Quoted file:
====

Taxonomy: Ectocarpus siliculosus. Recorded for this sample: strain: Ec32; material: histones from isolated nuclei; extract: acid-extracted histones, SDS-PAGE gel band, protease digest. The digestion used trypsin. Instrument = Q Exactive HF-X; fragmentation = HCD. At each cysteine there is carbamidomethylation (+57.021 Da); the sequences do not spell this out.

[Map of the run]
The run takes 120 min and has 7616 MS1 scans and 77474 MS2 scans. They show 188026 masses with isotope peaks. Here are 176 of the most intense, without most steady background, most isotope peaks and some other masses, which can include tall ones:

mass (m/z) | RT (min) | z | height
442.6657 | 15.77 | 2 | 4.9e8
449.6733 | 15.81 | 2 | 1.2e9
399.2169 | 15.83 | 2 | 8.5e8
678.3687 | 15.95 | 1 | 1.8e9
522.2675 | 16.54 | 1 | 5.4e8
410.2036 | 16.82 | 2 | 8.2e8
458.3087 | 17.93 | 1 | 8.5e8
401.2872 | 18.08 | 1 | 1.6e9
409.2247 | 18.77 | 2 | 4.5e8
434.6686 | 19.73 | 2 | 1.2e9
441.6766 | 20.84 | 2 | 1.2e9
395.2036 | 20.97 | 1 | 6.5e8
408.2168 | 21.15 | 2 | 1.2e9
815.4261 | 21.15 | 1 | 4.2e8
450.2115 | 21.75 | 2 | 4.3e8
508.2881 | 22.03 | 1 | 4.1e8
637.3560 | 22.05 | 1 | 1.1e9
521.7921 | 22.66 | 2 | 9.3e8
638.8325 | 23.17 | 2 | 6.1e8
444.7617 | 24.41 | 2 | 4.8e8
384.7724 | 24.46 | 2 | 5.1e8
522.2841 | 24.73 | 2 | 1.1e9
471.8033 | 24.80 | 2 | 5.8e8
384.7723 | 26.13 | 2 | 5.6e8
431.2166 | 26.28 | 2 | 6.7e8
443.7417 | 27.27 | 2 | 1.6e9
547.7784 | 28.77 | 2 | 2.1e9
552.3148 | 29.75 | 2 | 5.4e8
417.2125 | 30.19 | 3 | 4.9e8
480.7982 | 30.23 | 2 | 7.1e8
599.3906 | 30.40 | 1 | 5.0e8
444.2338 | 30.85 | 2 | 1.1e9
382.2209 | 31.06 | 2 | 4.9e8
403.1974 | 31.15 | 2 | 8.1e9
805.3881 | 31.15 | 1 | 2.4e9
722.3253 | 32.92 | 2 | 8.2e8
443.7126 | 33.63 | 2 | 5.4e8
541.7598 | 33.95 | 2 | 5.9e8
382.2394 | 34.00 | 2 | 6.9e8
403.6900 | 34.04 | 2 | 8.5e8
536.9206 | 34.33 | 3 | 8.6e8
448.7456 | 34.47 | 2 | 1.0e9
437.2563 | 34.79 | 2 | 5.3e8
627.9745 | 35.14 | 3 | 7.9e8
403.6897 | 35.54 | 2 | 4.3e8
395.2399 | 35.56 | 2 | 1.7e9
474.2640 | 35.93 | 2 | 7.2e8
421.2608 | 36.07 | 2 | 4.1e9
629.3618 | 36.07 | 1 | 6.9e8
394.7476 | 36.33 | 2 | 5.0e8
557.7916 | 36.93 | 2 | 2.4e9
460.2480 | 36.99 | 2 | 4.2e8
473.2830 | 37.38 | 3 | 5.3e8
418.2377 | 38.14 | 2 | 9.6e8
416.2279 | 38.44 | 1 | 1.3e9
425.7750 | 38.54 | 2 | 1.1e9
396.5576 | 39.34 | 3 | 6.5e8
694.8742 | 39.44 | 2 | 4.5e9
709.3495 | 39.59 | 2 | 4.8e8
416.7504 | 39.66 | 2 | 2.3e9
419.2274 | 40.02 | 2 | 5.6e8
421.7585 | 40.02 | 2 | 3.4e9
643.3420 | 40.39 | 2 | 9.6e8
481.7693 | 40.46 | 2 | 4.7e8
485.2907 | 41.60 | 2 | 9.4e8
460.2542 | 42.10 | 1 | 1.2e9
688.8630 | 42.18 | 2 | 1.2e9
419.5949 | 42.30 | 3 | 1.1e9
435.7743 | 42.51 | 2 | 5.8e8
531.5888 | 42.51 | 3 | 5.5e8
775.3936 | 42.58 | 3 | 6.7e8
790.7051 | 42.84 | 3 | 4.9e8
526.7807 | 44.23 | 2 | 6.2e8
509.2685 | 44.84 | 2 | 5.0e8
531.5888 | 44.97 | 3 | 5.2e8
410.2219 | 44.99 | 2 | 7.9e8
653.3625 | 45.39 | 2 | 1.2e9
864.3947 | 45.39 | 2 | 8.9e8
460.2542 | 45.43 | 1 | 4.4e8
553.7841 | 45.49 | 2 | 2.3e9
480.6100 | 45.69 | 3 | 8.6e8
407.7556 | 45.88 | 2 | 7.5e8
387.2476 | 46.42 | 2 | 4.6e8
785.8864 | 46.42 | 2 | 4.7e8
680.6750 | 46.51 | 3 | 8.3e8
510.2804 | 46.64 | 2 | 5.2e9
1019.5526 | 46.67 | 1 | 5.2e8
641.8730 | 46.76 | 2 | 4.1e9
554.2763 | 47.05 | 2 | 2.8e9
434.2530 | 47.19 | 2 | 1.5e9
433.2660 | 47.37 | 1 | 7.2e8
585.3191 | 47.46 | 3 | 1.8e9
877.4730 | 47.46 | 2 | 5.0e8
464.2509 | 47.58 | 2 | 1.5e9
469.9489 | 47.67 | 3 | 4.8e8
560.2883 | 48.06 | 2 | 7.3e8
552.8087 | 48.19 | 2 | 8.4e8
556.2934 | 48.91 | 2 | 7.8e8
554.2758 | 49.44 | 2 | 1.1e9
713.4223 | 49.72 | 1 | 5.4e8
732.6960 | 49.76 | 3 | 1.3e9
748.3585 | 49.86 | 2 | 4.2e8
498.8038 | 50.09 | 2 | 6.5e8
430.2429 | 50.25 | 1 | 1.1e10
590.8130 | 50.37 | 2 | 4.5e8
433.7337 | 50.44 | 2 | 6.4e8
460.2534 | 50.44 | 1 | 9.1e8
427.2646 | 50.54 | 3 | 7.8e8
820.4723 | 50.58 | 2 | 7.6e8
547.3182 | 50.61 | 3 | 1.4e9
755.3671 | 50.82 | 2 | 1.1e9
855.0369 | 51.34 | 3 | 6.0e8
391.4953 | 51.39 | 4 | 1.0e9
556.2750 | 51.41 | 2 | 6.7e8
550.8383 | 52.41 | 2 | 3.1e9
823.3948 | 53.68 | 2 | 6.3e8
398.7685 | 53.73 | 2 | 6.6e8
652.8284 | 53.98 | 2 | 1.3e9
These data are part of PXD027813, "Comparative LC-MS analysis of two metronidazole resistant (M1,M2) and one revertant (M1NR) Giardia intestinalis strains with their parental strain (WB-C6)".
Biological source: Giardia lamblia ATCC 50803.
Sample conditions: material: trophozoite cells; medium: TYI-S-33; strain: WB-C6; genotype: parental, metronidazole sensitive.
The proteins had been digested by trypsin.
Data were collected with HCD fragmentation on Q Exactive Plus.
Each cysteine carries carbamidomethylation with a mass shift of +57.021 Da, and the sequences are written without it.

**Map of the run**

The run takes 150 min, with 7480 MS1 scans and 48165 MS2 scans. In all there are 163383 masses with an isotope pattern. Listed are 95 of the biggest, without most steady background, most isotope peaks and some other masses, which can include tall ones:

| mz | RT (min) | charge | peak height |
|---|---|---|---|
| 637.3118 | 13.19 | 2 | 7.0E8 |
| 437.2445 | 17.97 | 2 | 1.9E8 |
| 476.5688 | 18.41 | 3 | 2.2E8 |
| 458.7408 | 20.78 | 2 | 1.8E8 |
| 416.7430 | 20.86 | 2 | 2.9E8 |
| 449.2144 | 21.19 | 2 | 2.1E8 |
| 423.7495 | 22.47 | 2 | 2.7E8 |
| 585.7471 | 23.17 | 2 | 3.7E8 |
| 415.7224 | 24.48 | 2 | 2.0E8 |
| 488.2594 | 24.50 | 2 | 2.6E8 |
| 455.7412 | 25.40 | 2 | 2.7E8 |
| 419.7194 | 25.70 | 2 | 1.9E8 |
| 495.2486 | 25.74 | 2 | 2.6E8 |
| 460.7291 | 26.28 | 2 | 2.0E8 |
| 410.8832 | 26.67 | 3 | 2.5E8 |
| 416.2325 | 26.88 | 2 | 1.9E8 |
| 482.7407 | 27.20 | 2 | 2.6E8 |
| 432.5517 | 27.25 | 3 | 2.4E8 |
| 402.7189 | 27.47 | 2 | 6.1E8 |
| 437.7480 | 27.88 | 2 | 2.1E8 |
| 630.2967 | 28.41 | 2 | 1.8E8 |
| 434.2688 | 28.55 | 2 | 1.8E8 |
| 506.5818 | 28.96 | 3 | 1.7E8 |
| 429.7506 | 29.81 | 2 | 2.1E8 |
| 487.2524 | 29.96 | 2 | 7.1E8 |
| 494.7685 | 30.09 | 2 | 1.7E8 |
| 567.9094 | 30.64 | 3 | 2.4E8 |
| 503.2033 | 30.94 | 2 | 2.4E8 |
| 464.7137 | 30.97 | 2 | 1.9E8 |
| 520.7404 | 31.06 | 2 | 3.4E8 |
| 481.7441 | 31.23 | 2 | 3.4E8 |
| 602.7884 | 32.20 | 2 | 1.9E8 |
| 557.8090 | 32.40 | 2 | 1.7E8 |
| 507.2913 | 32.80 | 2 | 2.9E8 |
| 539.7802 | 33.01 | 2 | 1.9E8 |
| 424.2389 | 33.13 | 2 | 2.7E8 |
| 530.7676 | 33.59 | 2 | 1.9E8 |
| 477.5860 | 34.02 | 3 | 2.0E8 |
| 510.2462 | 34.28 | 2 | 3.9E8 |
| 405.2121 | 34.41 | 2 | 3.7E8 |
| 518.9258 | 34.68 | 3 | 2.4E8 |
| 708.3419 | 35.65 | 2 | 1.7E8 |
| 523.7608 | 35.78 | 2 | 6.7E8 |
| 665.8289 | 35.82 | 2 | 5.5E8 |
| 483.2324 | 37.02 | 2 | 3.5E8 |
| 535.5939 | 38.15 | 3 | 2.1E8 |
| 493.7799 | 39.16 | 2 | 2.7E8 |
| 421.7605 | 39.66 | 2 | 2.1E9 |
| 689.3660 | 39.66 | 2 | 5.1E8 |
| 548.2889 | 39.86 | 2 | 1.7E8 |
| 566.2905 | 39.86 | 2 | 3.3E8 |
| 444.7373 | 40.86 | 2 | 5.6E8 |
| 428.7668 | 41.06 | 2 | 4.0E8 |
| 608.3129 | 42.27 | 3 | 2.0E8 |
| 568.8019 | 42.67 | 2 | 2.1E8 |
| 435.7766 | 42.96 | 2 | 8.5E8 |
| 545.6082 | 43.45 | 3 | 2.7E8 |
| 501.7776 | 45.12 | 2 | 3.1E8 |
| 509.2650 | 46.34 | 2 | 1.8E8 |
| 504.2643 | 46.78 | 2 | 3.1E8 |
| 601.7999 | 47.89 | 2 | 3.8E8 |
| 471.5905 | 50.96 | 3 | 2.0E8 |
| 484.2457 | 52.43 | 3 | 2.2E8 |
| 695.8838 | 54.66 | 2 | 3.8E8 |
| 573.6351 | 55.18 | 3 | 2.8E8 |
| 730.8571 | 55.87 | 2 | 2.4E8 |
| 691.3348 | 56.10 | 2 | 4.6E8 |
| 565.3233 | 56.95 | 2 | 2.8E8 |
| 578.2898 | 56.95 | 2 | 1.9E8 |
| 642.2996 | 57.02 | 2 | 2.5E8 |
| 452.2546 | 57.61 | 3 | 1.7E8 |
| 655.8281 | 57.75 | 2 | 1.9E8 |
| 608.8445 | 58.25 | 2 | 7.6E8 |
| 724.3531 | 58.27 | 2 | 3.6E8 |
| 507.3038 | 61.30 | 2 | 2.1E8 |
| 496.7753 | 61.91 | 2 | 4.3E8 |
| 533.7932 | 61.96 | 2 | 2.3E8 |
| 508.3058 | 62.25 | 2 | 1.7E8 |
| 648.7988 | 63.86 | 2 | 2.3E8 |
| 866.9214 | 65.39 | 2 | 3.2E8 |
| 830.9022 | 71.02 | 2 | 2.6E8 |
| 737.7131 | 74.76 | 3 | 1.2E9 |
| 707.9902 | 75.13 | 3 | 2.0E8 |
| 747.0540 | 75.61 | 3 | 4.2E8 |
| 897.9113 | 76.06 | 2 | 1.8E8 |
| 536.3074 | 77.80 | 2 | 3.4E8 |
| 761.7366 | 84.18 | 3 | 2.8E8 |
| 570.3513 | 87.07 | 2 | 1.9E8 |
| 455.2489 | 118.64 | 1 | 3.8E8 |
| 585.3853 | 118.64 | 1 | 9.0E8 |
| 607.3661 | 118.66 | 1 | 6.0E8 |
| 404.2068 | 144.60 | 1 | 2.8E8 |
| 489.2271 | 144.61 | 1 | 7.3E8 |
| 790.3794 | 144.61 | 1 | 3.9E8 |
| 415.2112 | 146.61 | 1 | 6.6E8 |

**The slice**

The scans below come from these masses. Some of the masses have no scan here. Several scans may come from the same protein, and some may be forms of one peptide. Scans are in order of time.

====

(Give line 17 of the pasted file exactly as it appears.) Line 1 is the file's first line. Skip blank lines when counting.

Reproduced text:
408.2168 | 21.15 | 2 | 1.2e9